We're still in something akin to a state of shock at our house, or the first stage or two past that. Uneasily going about the usual life things, more on edge than usual, sleeping worse than usual, that sort of thing. Stress levels, never all that low, are higher than usual with little sign of abating any time soon. Knowing how high we are up the privilege ladder, ye gods, what others lacking such advantages must be going through... Not that feeling guilty about that helps, mind you. (Is this a form of "survivor's guilt", perhaps?)

Not sure when I'll be up to any sort of action. I can RT various #resistance posts, but not much else right now. My Fed Congress-critter is a Republican, and both my Fed Senators are Democrats - but both my MN reps (House and Senate) are Republicans. I'm in a "Lower Taxes, Keep Your Hands Off!" Republican district - rather obvious from the political signs that do show up. Maybe I can work up the nerve to call at some point, talk about how I like good roads, good schools, clean air and water, and taxes pay for that sort of thing rather well...

Where I work is rather diverse, and so far I have neither seen nor heard anything untoward, but I would expect our leadership team to take a very dim view towards harassment of any kind. We have a rather strong policy against it, and we get trained on it as well. I think co-workers would stand up to defend anyone who seems to be in trouble, too. I hope I'll be able to - but I hope more that the activity that would require me to do so won't happen in the first place. I already do try to speak up when a joke is sexist/racist/homophobic/etc, but those are rather uncommon already. People seem to have gotten the memo that they're (at least) in "poor taste".

On more positive notes:

We did get a long-running house project kicked back into at least low gear yesterday - finally got a carpet guy to answer in the affirmative re: patching, and even had a guy available to look at the damaged spot and available donor closet's patch that day between jobs. Coming in this afternoon to do the job - cut out closet, seam into the damaged area, re-attach, cut out patch from different-color leftovers in laundry room, seam into closet where patch was cut out, re-attach. There's one last go-round of paint touch-up left, then renting a carpet steamer and clean up and re-assemble switchcovers, window coverings, etc. Then we can start buying bookcases and setting the basement family room up for use. That leads to emptying the storage unit and getting the piano out of storage and removing those two monthly drains. I can see the light! (well, it is still cloudy...)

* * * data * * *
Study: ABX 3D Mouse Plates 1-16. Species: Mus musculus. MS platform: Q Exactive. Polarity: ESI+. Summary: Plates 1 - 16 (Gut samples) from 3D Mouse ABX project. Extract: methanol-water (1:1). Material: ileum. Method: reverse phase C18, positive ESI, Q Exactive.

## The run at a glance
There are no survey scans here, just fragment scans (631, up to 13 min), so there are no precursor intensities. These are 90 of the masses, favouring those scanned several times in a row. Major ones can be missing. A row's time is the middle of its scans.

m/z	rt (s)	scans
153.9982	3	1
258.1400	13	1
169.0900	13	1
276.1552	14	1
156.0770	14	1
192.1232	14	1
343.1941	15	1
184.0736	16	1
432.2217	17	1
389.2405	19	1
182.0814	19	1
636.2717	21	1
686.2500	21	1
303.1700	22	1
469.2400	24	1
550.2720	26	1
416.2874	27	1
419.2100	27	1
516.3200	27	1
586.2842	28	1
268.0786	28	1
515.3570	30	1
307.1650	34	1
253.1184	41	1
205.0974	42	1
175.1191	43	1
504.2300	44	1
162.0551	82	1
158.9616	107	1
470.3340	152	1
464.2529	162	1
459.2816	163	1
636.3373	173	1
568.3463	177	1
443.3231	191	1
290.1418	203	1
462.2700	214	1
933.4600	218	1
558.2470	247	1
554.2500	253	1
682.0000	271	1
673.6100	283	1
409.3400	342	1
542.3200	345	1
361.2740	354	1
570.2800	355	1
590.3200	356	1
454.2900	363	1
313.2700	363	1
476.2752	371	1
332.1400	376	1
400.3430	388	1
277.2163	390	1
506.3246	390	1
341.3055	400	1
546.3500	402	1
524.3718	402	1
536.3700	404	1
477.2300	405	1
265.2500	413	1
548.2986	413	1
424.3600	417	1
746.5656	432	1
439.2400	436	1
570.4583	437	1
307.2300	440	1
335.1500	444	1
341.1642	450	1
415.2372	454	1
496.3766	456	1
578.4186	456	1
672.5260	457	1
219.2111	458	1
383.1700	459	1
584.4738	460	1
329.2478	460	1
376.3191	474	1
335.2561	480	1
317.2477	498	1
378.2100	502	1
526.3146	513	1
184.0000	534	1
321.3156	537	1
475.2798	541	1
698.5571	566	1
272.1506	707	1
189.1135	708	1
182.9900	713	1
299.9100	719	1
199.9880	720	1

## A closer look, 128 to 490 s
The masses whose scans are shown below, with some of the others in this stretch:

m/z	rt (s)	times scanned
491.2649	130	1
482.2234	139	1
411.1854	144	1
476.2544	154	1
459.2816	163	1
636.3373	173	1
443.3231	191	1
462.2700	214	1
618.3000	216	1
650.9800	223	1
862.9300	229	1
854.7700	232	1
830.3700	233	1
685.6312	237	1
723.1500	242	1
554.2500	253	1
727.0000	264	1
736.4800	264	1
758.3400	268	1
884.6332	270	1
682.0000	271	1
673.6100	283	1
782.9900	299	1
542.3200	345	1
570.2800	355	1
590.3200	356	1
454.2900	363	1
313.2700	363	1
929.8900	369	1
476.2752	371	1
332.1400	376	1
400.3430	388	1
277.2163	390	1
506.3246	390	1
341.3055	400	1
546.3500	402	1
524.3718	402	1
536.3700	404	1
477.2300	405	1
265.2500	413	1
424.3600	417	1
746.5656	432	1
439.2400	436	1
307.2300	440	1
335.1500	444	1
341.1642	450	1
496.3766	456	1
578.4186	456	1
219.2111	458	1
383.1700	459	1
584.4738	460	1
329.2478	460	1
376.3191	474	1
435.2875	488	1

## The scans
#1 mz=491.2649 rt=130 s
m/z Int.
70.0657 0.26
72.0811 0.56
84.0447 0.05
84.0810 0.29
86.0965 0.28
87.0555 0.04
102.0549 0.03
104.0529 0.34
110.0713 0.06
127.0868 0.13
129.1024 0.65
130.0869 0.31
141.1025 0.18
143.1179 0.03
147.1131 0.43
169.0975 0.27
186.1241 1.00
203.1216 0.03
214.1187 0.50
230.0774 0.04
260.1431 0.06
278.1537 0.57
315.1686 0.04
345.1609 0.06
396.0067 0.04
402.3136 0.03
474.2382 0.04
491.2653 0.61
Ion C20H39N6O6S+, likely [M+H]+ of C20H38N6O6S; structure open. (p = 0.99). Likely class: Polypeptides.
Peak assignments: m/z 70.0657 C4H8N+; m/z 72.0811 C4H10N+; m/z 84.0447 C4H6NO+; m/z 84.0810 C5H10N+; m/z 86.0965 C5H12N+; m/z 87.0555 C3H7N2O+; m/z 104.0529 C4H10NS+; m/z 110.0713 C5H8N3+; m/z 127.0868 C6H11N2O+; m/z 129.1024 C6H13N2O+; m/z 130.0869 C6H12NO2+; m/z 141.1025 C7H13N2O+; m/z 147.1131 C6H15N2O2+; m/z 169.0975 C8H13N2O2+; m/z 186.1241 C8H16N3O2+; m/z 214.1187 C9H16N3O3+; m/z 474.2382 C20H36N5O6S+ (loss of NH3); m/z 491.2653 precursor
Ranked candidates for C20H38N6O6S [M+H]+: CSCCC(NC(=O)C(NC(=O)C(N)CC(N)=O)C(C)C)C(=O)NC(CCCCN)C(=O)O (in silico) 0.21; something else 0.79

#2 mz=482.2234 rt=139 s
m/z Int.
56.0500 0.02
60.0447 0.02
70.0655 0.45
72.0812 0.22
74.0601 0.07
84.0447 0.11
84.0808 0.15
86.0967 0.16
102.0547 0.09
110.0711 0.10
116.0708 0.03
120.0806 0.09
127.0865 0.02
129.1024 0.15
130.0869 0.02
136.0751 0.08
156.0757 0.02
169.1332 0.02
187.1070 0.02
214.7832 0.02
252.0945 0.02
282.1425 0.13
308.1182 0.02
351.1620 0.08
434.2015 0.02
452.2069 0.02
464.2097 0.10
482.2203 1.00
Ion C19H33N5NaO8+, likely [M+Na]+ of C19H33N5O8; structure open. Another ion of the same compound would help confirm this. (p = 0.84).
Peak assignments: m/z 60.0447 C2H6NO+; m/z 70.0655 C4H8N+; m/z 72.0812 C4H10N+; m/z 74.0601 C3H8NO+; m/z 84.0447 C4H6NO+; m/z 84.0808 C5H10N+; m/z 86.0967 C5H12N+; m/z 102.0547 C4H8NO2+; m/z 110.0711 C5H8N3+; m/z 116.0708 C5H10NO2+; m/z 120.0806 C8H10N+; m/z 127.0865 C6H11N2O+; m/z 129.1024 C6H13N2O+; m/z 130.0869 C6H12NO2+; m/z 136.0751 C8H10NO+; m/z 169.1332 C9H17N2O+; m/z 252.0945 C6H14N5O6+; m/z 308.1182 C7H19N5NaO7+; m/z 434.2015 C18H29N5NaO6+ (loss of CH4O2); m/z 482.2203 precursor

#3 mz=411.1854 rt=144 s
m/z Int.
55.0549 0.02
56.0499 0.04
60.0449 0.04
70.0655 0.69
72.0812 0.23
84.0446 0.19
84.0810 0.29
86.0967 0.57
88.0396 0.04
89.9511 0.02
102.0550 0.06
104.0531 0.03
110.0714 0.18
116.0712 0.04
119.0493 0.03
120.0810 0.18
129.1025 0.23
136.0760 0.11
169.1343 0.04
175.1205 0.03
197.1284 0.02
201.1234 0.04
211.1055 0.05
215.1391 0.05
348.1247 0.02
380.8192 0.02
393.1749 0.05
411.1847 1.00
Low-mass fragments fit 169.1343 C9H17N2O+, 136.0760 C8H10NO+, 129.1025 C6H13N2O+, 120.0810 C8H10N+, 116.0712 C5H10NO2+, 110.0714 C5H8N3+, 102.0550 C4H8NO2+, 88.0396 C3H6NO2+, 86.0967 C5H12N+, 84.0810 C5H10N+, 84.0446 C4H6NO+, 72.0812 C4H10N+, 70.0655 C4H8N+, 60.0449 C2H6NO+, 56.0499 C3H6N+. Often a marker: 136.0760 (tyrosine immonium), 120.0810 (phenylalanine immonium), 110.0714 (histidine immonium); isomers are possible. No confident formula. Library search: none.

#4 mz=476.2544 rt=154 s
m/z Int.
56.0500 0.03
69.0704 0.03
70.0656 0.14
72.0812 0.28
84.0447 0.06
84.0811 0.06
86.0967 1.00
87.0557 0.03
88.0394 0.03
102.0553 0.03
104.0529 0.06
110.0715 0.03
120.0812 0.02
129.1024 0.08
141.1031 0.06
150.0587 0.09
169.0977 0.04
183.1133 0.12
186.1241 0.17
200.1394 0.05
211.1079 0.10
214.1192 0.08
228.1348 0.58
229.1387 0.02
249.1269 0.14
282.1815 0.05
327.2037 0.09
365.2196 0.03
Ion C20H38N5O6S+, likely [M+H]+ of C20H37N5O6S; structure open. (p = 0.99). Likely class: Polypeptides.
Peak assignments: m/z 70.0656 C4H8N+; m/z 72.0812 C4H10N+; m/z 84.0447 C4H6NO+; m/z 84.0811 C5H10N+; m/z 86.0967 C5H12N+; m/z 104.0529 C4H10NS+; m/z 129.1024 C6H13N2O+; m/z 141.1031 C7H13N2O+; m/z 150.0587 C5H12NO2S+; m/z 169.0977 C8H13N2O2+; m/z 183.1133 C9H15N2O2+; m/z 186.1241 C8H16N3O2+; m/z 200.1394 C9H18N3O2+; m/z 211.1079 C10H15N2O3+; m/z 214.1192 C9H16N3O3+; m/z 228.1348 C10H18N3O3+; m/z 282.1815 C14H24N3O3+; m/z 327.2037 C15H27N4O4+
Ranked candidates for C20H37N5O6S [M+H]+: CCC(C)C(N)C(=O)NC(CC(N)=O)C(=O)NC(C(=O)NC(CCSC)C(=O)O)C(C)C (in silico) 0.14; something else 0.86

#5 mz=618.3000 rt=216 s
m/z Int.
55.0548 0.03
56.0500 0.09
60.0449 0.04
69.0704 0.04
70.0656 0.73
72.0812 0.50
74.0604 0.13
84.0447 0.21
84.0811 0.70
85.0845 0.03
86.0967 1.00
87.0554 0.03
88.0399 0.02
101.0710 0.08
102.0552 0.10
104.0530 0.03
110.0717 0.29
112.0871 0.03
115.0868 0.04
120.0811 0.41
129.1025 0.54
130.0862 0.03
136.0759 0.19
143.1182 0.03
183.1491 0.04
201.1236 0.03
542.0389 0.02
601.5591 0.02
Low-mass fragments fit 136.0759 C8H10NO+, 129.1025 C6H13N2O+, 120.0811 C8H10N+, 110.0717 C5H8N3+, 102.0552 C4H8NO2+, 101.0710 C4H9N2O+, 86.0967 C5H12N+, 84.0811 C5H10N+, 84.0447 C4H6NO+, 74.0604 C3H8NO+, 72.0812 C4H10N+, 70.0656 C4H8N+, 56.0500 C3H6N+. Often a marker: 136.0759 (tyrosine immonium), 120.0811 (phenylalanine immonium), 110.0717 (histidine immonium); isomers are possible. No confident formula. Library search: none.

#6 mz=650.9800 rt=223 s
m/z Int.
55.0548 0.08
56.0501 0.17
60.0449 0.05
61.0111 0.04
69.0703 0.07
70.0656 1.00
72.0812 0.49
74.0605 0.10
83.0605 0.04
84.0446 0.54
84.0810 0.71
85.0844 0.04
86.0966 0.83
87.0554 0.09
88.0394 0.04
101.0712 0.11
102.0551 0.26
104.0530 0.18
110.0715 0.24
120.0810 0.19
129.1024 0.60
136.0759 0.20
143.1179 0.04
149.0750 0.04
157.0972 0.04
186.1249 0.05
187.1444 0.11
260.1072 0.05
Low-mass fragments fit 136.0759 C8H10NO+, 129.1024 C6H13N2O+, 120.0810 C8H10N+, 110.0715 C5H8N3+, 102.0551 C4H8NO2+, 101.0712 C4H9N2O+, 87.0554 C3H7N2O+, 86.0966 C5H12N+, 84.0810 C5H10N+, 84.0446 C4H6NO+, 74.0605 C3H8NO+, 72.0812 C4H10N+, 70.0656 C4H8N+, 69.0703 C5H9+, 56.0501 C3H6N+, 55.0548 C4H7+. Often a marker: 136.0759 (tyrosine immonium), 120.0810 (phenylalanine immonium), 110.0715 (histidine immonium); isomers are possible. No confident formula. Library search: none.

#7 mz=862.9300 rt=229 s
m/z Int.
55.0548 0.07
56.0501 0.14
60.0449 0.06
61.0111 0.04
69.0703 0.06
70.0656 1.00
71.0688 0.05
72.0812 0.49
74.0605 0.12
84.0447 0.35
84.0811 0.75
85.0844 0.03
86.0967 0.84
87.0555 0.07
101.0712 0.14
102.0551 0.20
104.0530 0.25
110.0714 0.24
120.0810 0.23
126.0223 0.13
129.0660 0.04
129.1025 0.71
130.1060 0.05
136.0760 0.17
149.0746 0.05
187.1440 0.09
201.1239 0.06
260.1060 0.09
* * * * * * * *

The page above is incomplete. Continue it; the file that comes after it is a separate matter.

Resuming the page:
I finally got myself a truck after too many years denying myself one for reasons of not wanting to burden the family financials. Shiny green 2000 Ford Explorer XLS 4-door 4x4 with a manual and the 4.0 OHV V6. Gets ~19.7mpg to my current car's 30+, but I have a short mostly highway commute and plans to modify/gamify my driving habits to see how high I can push that. Amazing what a difference a "new to me" vehicle has made so far - I finally have a realistic and existing target for modification ideas. With the repairs I needed to do, and the tires I needed to buy, I still basically met my cash budget for purchase - and I'll have a bit more left over after I get around to selling my car - so the "not burden the financials" bit is satisifed. No payments! I "settled for" this truck, rather than finding what I "really" wanted, but it was always going to be an approximation - and this is a good solid realistic starting point. My wife promptly bought me a little shiny green stuffed dragon plushie to put in it (he's hanging out behind the rearview mirror currently), and is searching for a DevilDuck to pop onto the antenna like the rest of our fleet. I finally have a specific vehicle to natter on about modifications to, rather than endless hypotheticals. I wanted an EV, but that would have required an exorbitant loan to get a capable 4x4, and a "new small gas car" sized loan to get even a decent used one that meets my range needs. While this truck isn't set up for E85, it wouldn't take much to do so... Truck Enthusiast Has Truck To Enthuse About - Film At Eleven.